Movie Romance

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It’s Valentine’s Day, which I wasn’t really giving any thought to, it not being one of the Major Holidays on my personal calendar, but now CBS has got me thinking.

As part of their feature on Valentine’s Day (the kick-off: don’t send money to someone you’ve only met on-line, followed by notice of an auction today in England of the world’s oldest-known valentine, which is believed to have resulted in marriage a year later), CBS This Morning looked at O Magazine’s list of top movie romances. Which I still wasn’t paying much attention to, because most of their choices wouldn’t have been mine (Harry and Sally topped the list), but then avuncular Anthony Mason said his favorite wasn’t on the list: Gregory Peck and Audrey Hepburn in Roman Holiday.

Which was an eminently better pick than Dirty Dancing or the frippery of Titanic. (The sinking scenes came across as very authentic, says someone who wasn’t there, but I remember nothing of Leo and Kate, except that he found an inordinate number of reasons to go back below deck.)

Then everyone else at the CBS table cast their votes (all of them not on O’s list), and that got me thinking about my favorite movie romance. And so far I’m still thinking.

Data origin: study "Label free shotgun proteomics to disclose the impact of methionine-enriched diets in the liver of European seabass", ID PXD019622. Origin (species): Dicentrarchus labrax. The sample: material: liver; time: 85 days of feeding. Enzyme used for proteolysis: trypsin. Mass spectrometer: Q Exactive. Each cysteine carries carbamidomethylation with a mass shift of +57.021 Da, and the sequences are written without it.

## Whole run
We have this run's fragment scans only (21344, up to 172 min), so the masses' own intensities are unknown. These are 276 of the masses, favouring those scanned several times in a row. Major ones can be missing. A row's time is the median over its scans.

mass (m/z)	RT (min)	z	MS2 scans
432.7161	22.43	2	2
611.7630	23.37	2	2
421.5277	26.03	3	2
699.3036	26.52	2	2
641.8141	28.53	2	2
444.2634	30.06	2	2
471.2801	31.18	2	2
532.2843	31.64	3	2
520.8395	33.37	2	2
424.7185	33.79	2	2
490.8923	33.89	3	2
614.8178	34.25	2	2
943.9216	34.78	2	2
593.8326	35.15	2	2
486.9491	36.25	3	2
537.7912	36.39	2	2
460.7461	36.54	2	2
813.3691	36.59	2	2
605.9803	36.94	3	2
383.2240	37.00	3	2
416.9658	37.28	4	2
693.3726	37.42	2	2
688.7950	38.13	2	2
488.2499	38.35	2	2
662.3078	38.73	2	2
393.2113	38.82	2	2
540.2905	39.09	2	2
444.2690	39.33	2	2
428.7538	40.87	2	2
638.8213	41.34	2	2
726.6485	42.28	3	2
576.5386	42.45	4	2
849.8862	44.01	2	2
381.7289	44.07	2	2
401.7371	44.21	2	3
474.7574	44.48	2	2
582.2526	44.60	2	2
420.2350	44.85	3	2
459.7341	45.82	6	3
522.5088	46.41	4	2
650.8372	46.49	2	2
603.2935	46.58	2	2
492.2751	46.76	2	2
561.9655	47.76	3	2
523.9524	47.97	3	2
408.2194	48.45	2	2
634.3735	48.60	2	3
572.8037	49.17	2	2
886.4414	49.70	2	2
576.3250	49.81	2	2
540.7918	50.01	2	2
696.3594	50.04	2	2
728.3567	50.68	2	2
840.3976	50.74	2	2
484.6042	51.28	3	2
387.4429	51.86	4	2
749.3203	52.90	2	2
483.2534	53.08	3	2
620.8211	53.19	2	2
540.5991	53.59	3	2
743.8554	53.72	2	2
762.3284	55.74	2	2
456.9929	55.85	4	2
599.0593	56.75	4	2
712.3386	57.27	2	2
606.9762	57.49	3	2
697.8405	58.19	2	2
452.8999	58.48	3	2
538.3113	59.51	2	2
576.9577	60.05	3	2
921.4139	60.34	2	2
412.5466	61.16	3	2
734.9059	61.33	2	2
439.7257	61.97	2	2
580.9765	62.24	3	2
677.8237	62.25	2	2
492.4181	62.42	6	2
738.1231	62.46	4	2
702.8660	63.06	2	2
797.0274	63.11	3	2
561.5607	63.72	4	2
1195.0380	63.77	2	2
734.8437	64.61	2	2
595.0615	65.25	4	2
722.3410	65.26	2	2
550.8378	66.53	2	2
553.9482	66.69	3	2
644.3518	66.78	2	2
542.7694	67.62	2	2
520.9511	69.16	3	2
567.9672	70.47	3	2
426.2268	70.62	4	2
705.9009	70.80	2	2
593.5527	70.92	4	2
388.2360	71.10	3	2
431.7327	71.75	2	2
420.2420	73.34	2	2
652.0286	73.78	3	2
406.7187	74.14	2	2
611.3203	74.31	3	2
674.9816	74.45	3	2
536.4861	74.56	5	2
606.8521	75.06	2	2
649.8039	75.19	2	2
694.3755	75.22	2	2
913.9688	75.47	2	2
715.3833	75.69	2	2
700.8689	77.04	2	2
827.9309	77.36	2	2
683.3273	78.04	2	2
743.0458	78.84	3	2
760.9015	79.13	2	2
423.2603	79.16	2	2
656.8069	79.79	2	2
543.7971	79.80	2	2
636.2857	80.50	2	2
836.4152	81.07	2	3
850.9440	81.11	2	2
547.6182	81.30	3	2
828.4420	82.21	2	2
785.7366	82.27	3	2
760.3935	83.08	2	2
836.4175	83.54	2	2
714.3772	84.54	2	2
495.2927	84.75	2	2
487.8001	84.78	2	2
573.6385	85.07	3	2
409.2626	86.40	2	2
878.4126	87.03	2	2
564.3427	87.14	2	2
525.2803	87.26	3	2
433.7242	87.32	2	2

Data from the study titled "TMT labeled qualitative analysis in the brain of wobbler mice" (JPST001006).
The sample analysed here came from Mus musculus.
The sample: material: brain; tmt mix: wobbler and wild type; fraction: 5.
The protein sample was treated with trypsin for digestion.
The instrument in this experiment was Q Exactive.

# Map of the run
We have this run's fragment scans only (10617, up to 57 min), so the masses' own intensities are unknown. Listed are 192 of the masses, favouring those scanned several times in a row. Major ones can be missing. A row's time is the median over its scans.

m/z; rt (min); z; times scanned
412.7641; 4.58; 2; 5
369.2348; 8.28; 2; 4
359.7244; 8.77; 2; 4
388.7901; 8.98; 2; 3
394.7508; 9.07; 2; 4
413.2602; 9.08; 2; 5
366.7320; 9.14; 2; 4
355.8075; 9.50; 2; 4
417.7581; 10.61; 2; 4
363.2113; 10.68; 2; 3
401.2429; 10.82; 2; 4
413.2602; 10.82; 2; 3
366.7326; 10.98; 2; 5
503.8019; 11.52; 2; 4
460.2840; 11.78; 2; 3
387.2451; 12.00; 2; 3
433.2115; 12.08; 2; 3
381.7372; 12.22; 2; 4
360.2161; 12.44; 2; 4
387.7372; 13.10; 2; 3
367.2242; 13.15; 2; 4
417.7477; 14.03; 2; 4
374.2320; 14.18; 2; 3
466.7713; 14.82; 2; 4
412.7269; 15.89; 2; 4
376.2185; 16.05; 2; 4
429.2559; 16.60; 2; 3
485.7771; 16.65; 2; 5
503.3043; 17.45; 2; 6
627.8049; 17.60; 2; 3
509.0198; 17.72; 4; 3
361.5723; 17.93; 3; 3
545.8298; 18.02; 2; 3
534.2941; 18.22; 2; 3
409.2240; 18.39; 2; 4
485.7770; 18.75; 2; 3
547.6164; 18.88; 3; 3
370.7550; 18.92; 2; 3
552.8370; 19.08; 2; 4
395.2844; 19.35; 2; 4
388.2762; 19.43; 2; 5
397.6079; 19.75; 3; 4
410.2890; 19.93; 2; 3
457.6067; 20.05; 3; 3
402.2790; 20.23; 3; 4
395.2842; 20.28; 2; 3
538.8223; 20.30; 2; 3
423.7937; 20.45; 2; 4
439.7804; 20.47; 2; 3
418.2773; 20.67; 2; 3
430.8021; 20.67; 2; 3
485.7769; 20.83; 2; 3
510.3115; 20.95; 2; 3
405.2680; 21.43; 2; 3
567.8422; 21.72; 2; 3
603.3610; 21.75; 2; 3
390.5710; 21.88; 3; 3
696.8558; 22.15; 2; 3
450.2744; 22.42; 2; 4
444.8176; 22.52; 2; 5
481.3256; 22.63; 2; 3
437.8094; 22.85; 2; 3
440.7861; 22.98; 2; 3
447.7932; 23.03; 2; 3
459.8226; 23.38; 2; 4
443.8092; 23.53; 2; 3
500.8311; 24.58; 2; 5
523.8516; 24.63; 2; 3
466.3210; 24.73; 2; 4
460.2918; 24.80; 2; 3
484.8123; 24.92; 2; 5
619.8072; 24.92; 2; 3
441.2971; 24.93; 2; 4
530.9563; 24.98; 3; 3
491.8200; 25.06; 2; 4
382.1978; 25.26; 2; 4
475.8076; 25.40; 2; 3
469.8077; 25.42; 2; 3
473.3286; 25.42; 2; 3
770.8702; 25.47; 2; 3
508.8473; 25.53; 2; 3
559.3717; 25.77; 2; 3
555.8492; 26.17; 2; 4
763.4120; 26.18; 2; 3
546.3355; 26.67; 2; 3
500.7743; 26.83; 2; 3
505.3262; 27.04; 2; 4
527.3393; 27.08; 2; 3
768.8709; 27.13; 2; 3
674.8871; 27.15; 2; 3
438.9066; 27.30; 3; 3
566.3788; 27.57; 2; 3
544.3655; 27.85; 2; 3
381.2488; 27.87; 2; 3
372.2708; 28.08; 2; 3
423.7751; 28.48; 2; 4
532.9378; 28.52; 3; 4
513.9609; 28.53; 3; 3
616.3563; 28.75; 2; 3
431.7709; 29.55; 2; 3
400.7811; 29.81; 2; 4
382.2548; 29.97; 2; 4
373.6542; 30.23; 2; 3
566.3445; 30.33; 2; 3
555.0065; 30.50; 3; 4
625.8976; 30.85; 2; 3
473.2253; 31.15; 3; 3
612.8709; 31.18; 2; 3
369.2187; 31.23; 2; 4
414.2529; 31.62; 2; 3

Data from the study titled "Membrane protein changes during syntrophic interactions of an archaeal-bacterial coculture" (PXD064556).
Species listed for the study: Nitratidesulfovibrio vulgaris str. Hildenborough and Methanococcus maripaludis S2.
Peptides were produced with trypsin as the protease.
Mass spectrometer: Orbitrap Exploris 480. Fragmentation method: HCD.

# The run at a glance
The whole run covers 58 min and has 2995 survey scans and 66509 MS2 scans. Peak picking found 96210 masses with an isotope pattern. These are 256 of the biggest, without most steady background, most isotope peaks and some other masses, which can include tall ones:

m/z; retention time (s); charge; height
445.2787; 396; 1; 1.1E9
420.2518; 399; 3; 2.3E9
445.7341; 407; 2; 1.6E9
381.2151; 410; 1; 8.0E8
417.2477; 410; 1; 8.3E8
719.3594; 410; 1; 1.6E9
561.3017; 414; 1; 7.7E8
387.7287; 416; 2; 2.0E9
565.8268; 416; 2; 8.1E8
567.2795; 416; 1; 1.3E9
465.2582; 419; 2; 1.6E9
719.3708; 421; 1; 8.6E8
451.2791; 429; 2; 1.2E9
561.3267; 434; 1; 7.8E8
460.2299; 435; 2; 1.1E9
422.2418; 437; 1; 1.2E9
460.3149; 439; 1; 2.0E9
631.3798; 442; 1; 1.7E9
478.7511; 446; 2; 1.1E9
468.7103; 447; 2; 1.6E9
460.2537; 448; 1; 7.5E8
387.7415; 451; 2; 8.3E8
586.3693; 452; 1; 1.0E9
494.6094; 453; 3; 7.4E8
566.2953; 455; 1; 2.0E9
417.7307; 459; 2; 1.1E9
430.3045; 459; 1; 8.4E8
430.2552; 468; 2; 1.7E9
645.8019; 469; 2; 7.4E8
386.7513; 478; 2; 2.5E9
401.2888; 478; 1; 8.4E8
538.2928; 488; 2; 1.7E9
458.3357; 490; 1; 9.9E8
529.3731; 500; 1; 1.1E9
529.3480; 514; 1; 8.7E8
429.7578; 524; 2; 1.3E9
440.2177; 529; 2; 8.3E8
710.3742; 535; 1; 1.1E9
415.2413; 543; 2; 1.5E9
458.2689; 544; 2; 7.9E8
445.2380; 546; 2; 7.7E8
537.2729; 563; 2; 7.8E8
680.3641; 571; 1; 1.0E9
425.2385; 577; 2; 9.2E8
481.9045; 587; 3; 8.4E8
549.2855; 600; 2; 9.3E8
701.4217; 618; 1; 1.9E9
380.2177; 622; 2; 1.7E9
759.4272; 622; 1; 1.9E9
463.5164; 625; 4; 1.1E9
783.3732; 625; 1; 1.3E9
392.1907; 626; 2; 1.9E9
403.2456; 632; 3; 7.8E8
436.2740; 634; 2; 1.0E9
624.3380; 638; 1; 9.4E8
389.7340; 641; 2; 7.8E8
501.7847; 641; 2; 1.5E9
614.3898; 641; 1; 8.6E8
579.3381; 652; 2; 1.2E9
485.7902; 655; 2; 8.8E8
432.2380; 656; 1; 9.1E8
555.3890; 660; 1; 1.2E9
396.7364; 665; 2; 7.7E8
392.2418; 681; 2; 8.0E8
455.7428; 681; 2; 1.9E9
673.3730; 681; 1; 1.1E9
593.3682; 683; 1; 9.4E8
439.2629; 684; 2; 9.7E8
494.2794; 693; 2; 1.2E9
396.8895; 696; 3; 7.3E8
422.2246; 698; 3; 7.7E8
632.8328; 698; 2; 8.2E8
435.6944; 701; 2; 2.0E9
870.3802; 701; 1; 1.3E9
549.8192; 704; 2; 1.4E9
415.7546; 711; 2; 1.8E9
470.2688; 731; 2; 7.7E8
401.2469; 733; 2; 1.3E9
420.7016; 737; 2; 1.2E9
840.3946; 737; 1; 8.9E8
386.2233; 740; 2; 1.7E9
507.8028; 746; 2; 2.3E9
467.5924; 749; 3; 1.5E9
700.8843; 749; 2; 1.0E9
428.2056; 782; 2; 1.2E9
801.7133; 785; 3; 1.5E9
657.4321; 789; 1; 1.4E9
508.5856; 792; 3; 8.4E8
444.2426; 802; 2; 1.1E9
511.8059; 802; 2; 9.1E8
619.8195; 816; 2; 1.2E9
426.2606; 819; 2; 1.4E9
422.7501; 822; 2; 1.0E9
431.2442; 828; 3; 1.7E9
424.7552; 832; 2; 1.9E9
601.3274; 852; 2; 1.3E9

If you asked me about a book, I’d have a ready answer: Loyd (yes, with one L) and Codi in Barbara Kingsolver’s Animal Dreams. It’s so short and understated that I can’t help but admire how far Kingsolver gets with so little. I’ll quote it here, but since I have no idea where any of my books are (I’m working on the shelves — don’t rush me), this is from memory and may not be completely right.

Codi (a woman, I will note for those who haven’t read the book) pokes Loyd in the chest and hears a crinkling noise. ” ‘Loyd Peregrina, if that’s a condom in your pocket, then this is my lucky day,’ ” Codi says. “He did. It was.”

Isn’t that remarkable? Four little words, and an entire scene takes place. It’s so beautifully understated — how can you not admire it?

But movies . . . It’s entirely possible there are 20 or more years of great love scenes out there that have escaped my notice since I so rarely watch movies anymore. But since everything’s so GCI these days, I have my doubts.